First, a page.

So when he created space, he made something new, but he didn’t put it inside himself, to the left, to the right, to the top, or underneath him. There was no left, right, top, or bottom. He didn’t put it inside himself, either; God has no “inside.”

If your brain wasn’t hurting before, maybe it is now. I’m certainly hoping this will affect you that way. God is simply too far beyond our comprehension. There are some things we can know about him; others are way out of reach.

Seeing God’s Transcendence in New Ways

Notice, though, that the attempt can turn into one more way for you to encounter God’s transcendent greatness. It leads to recognizing how unimaginably different he is from us; how much higher, more infinite (if that phrase even makes sense), more independent of the reality we live in.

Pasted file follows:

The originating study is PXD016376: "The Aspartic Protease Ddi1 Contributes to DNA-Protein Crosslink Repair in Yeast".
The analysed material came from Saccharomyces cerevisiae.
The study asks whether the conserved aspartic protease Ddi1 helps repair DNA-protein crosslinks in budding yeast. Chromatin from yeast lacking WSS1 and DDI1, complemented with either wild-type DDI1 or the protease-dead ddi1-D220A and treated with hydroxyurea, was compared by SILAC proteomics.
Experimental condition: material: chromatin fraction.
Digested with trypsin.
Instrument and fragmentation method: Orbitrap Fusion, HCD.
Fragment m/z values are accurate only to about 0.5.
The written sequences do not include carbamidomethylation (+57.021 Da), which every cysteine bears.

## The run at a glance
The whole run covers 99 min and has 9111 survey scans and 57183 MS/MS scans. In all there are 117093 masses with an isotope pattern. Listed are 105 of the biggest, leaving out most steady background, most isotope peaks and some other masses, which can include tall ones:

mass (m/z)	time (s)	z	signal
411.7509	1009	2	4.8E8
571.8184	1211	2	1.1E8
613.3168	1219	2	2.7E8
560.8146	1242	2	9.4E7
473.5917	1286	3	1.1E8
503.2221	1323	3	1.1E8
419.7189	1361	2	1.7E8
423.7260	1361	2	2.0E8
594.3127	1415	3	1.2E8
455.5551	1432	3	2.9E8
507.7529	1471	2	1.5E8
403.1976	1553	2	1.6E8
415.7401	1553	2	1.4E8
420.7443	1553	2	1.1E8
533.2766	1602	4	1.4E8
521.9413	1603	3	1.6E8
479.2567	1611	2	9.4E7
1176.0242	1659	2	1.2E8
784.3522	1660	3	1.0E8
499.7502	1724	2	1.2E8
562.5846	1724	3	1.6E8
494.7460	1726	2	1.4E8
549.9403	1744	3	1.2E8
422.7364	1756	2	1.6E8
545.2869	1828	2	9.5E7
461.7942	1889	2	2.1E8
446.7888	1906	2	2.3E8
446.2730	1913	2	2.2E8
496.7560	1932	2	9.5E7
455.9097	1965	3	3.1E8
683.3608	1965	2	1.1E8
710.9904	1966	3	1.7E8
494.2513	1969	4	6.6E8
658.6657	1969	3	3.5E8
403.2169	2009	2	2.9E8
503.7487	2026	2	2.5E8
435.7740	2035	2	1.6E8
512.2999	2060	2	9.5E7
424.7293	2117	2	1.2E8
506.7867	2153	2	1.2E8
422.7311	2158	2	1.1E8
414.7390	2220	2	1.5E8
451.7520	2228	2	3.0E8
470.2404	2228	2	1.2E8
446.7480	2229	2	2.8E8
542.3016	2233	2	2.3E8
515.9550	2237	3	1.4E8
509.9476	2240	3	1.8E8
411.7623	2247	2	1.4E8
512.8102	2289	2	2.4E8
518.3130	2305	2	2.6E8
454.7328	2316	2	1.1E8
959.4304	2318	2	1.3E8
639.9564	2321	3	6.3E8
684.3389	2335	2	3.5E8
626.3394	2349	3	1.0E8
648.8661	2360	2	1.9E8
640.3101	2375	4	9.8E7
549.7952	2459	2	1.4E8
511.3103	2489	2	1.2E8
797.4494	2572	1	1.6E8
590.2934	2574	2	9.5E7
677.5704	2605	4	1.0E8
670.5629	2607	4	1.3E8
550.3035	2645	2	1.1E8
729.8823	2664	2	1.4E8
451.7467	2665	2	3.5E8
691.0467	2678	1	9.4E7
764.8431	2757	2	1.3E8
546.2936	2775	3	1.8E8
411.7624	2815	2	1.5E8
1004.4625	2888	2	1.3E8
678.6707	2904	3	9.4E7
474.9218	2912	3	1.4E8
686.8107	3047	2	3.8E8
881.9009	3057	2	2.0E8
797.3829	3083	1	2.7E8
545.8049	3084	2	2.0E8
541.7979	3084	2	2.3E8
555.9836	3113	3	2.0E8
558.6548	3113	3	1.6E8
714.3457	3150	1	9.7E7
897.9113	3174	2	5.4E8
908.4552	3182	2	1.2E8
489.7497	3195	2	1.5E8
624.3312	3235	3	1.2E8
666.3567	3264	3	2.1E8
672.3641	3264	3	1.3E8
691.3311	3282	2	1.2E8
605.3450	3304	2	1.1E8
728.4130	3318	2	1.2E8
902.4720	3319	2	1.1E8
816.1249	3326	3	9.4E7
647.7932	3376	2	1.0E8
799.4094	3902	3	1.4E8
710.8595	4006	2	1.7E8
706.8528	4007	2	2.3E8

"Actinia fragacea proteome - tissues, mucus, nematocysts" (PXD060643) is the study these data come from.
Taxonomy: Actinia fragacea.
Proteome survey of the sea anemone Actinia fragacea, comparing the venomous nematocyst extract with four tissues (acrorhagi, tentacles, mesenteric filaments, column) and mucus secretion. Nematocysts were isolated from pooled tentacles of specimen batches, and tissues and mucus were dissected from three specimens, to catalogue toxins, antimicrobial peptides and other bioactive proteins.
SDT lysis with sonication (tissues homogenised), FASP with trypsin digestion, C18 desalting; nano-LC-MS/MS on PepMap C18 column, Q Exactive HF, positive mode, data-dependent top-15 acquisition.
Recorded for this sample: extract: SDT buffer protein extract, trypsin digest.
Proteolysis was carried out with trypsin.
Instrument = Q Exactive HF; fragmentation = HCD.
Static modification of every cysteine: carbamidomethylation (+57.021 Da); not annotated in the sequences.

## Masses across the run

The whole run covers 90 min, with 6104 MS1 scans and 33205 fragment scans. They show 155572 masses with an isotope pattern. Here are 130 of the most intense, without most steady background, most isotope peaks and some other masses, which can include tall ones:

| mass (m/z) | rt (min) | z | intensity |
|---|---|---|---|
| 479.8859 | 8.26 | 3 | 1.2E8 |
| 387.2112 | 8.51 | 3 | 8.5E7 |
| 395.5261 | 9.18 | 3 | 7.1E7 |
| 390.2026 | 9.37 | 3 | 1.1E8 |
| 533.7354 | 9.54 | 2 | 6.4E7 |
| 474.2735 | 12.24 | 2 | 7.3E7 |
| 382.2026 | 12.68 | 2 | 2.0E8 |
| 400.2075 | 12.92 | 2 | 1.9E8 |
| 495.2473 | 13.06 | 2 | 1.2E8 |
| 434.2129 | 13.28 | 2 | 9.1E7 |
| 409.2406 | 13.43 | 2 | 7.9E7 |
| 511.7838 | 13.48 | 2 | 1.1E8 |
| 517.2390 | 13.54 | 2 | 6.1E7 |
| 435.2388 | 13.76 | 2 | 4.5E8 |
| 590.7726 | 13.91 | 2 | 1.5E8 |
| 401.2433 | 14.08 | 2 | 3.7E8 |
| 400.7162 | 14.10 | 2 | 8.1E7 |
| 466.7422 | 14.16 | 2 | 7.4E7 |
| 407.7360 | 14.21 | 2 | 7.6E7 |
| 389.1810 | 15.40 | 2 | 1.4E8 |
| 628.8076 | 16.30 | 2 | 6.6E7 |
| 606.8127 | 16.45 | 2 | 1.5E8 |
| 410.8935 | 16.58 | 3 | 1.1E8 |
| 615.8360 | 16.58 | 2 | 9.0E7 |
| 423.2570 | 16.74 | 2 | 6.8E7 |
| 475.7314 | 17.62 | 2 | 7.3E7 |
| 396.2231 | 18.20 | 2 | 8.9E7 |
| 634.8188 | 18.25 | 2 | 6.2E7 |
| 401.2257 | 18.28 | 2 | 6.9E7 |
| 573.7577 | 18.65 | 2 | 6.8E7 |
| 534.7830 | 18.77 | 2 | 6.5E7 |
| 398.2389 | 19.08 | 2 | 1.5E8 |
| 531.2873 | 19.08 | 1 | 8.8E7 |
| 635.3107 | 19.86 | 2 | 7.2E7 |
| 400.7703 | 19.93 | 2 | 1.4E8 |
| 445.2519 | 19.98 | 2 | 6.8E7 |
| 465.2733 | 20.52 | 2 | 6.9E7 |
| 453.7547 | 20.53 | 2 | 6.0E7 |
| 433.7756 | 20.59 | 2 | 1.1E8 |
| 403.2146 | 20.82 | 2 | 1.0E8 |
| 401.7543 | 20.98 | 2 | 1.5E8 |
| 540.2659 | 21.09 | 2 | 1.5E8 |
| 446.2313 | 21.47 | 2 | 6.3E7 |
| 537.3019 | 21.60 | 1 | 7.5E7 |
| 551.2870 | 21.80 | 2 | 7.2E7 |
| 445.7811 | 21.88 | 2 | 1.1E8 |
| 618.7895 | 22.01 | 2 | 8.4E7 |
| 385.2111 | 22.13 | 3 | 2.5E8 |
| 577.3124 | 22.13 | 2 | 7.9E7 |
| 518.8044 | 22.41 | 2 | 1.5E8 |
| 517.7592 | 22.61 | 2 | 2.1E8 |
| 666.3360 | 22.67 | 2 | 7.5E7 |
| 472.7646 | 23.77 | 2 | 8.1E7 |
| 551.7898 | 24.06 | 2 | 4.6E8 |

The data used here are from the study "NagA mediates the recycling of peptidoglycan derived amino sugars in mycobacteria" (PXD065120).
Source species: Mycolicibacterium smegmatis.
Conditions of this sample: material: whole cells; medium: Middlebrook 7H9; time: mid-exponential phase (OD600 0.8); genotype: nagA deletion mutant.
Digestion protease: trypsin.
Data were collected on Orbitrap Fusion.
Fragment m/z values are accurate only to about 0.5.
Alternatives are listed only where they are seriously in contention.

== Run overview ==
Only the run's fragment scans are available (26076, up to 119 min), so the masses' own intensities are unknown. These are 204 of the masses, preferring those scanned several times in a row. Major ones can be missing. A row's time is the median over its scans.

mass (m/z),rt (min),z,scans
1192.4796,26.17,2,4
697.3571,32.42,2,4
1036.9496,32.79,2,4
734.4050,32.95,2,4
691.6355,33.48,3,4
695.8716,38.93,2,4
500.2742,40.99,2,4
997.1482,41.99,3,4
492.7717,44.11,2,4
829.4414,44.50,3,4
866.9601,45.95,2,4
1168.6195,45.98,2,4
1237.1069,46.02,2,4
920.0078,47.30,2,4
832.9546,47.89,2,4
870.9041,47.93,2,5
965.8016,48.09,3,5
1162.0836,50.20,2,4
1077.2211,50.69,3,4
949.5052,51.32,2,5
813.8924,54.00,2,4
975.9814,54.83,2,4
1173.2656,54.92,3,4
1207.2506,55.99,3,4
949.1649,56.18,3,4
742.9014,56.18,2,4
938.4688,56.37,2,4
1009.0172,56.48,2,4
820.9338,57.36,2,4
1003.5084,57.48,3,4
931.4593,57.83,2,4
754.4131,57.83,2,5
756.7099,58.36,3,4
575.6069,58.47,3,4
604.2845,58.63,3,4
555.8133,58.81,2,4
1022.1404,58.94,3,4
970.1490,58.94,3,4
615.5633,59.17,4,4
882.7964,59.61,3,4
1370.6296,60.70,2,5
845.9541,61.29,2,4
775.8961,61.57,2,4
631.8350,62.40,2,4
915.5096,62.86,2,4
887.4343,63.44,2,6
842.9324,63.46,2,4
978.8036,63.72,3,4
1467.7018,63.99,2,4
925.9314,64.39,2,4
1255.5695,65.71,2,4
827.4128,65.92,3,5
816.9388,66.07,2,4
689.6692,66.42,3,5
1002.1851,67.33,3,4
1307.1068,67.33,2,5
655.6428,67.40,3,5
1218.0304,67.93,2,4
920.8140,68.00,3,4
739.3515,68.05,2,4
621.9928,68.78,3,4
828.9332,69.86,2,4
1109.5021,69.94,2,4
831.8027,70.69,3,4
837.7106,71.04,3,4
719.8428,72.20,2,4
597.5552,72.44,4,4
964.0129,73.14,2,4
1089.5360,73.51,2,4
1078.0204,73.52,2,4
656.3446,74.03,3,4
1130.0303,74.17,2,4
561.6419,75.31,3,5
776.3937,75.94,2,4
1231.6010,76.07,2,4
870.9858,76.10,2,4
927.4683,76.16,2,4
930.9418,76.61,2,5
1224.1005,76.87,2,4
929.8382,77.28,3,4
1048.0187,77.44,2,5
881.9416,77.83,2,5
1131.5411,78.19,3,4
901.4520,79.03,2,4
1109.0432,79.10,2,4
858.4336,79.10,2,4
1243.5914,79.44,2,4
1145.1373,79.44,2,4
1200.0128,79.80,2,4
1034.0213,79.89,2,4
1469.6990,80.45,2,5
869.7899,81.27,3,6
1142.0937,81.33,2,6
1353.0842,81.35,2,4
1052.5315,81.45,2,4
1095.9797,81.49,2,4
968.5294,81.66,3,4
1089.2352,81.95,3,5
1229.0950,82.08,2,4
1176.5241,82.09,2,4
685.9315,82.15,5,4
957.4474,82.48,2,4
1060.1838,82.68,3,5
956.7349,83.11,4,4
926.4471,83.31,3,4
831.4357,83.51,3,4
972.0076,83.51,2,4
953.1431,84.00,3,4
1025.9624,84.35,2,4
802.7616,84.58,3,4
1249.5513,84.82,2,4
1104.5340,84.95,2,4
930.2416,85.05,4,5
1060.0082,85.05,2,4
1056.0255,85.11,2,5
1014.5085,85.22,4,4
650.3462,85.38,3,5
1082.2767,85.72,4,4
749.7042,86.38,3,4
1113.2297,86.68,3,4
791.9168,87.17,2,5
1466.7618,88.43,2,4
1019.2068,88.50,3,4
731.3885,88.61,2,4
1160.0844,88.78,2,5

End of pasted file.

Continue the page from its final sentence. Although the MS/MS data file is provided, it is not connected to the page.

Indeed, he is so absolutely transcendent, his other-ness could lead one to despair, even to abject fear. Our one hope — and it is more than sufficient! — is that he has taken the initiative to reveal himself to us, especially in Jesus Christ. He reached down to meet us on our level, and even to reconcile us to him, for our race was living in rebellion to his infinite goodness and power. Only through his initiative do we have any hope. But he has done what it takes, so we can worship him with love and thankfulness — yet never forgetting he is uniquely and amazingly God over us.

Recognizing the Reality of His Presence With Us